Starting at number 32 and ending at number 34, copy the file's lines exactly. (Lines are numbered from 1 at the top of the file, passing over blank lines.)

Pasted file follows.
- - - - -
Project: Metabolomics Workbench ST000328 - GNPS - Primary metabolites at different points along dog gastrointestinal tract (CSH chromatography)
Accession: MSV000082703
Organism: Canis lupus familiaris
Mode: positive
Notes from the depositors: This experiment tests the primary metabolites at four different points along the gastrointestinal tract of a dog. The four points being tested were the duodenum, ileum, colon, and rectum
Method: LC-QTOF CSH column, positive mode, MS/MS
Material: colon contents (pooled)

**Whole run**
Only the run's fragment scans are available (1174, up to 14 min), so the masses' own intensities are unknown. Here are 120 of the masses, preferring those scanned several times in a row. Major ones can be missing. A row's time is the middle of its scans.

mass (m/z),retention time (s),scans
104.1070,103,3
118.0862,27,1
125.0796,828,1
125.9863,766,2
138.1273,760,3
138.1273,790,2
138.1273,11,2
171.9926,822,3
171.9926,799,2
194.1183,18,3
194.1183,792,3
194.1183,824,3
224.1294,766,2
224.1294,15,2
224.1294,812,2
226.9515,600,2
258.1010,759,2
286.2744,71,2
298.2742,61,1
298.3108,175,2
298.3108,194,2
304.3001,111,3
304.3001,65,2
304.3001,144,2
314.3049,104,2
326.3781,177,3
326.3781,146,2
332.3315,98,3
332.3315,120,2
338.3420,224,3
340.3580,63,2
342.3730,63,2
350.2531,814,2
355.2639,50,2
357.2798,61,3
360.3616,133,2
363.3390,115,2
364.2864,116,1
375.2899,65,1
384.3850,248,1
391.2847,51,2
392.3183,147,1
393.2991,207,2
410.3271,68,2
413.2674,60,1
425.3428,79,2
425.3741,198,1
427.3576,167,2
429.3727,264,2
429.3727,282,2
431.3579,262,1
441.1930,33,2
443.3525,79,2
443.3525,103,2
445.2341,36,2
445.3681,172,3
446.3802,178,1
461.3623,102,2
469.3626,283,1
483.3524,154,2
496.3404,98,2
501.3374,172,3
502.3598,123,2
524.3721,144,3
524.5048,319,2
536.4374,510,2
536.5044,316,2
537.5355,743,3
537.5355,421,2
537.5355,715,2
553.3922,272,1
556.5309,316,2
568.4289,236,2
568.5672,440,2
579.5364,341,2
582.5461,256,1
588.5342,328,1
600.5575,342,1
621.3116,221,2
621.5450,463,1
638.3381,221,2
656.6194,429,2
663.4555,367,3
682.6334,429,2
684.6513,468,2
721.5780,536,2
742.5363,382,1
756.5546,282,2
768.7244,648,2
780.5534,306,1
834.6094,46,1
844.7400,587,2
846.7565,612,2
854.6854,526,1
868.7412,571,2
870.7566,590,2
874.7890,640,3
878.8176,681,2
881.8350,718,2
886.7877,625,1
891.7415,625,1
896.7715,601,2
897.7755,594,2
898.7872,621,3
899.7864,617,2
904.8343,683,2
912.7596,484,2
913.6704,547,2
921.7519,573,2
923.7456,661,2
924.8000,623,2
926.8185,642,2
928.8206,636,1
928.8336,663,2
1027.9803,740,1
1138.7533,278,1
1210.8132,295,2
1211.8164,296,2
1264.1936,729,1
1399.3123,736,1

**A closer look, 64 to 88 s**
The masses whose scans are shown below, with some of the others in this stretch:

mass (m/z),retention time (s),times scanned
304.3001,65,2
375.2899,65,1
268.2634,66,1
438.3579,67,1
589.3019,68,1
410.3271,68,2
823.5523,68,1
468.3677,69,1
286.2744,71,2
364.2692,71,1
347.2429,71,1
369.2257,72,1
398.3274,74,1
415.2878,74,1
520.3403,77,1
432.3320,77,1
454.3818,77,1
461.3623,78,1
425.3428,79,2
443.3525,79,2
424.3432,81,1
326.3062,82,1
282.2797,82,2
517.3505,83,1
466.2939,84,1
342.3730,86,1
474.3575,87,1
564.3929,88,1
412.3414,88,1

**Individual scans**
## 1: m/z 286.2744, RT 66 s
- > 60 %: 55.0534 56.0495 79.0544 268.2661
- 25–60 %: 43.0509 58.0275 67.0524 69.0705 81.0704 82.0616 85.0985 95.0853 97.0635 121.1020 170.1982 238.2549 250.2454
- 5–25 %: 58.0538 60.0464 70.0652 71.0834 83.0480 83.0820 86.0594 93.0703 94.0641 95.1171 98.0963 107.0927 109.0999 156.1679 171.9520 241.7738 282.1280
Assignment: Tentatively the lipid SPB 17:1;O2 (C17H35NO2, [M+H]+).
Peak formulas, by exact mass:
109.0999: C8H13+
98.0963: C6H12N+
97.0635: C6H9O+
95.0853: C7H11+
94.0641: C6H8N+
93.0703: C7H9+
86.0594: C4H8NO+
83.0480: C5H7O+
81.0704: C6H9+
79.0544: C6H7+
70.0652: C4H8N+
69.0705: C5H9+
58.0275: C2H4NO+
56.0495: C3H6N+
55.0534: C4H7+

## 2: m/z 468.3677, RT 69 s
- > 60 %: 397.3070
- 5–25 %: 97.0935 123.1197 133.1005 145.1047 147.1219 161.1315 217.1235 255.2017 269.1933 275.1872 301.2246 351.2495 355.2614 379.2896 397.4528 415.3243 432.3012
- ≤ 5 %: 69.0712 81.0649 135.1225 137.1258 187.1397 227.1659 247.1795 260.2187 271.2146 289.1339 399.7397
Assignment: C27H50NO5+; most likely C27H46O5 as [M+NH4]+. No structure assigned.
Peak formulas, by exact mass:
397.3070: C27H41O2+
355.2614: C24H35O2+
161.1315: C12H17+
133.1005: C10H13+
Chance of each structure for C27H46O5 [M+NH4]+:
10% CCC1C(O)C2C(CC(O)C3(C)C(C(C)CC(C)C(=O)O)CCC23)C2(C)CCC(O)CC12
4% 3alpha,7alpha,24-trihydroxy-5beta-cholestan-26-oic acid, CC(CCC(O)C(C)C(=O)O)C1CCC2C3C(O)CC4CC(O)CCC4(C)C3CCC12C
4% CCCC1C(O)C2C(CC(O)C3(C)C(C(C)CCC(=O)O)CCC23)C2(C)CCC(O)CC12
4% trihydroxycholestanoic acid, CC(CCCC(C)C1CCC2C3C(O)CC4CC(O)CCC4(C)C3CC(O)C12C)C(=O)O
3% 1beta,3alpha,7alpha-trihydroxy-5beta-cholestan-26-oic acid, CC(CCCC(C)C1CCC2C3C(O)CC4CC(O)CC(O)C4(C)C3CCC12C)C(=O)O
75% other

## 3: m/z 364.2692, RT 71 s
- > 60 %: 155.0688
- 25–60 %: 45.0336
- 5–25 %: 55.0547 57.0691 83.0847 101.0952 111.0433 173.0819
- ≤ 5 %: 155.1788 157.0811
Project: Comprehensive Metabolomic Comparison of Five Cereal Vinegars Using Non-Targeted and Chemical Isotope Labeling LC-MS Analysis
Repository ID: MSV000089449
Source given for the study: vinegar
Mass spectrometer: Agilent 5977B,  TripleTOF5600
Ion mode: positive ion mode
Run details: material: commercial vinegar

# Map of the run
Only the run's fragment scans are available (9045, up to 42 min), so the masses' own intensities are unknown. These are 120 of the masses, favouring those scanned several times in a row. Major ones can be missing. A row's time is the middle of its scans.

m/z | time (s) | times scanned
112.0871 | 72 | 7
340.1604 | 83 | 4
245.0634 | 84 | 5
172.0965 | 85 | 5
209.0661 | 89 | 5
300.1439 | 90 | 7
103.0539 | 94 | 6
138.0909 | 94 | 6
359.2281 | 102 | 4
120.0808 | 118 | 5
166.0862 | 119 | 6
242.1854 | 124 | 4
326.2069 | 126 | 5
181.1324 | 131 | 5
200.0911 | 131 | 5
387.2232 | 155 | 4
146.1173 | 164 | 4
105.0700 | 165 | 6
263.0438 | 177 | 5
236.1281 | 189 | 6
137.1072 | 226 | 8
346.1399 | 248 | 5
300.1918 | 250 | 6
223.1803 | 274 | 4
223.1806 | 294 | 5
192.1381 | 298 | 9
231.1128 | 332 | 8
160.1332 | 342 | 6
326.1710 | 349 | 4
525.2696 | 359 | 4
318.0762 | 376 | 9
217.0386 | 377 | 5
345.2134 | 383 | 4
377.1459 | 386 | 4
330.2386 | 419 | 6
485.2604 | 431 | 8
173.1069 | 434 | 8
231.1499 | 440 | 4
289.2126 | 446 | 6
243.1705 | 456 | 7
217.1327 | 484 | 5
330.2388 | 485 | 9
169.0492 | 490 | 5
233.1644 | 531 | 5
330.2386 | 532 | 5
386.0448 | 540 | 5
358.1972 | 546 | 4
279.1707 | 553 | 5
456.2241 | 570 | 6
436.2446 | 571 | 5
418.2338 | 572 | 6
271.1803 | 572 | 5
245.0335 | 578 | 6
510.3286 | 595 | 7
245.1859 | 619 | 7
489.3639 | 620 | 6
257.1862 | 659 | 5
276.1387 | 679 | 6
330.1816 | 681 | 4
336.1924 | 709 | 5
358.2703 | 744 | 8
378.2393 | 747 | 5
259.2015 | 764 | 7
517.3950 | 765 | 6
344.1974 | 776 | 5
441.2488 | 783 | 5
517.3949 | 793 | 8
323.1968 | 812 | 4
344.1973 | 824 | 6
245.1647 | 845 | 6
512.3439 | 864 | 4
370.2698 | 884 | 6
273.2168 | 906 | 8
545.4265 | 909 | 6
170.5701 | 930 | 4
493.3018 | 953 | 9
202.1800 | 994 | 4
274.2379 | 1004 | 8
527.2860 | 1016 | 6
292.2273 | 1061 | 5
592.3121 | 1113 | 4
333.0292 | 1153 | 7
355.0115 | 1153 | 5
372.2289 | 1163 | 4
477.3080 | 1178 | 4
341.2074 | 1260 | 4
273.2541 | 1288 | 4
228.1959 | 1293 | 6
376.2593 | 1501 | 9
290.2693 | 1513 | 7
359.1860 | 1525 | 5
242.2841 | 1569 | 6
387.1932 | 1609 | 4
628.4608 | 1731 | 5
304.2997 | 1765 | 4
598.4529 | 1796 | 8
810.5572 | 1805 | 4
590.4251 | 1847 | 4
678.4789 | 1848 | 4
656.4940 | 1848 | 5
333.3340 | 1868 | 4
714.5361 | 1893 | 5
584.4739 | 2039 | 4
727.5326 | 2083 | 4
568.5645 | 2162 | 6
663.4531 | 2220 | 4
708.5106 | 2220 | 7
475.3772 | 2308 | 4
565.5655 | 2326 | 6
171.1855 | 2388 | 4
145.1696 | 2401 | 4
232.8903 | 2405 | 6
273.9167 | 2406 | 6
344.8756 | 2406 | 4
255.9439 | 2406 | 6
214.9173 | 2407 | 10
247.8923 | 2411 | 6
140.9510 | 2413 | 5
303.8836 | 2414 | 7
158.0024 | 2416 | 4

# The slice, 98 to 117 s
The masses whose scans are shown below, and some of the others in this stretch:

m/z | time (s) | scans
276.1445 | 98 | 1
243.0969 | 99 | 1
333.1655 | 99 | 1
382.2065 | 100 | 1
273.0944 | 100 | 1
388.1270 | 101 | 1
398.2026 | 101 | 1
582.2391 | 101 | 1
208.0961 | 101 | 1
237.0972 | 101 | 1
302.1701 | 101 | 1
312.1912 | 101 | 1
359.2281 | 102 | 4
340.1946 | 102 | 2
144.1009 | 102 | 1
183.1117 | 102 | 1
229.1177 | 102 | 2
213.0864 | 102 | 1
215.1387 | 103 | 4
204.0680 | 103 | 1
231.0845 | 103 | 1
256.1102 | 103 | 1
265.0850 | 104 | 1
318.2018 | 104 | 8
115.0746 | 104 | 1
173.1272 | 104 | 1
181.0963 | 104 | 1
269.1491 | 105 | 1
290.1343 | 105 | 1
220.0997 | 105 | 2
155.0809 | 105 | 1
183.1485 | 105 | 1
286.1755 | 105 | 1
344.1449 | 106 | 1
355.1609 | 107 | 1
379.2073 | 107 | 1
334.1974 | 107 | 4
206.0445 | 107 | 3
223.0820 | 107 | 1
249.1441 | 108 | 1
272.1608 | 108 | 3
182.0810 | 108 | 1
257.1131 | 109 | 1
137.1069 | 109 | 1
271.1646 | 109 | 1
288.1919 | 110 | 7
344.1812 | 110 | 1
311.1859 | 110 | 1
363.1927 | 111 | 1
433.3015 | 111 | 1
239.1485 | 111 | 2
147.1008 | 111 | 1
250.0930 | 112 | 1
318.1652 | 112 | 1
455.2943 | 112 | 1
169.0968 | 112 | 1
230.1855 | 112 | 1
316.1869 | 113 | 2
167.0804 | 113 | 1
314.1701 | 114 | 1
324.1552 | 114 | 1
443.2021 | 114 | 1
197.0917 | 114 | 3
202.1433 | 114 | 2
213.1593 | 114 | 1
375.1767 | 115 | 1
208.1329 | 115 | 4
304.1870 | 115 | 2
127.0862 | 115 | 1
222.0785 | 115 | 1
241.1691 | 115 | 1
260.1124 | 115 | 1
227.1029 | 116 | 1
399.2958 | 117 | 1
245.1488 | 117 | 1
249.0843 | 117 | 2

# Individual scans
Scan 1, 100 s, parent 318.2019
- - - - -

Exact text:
304.3001,111,3
304.3001,65,2
304.3001,144,2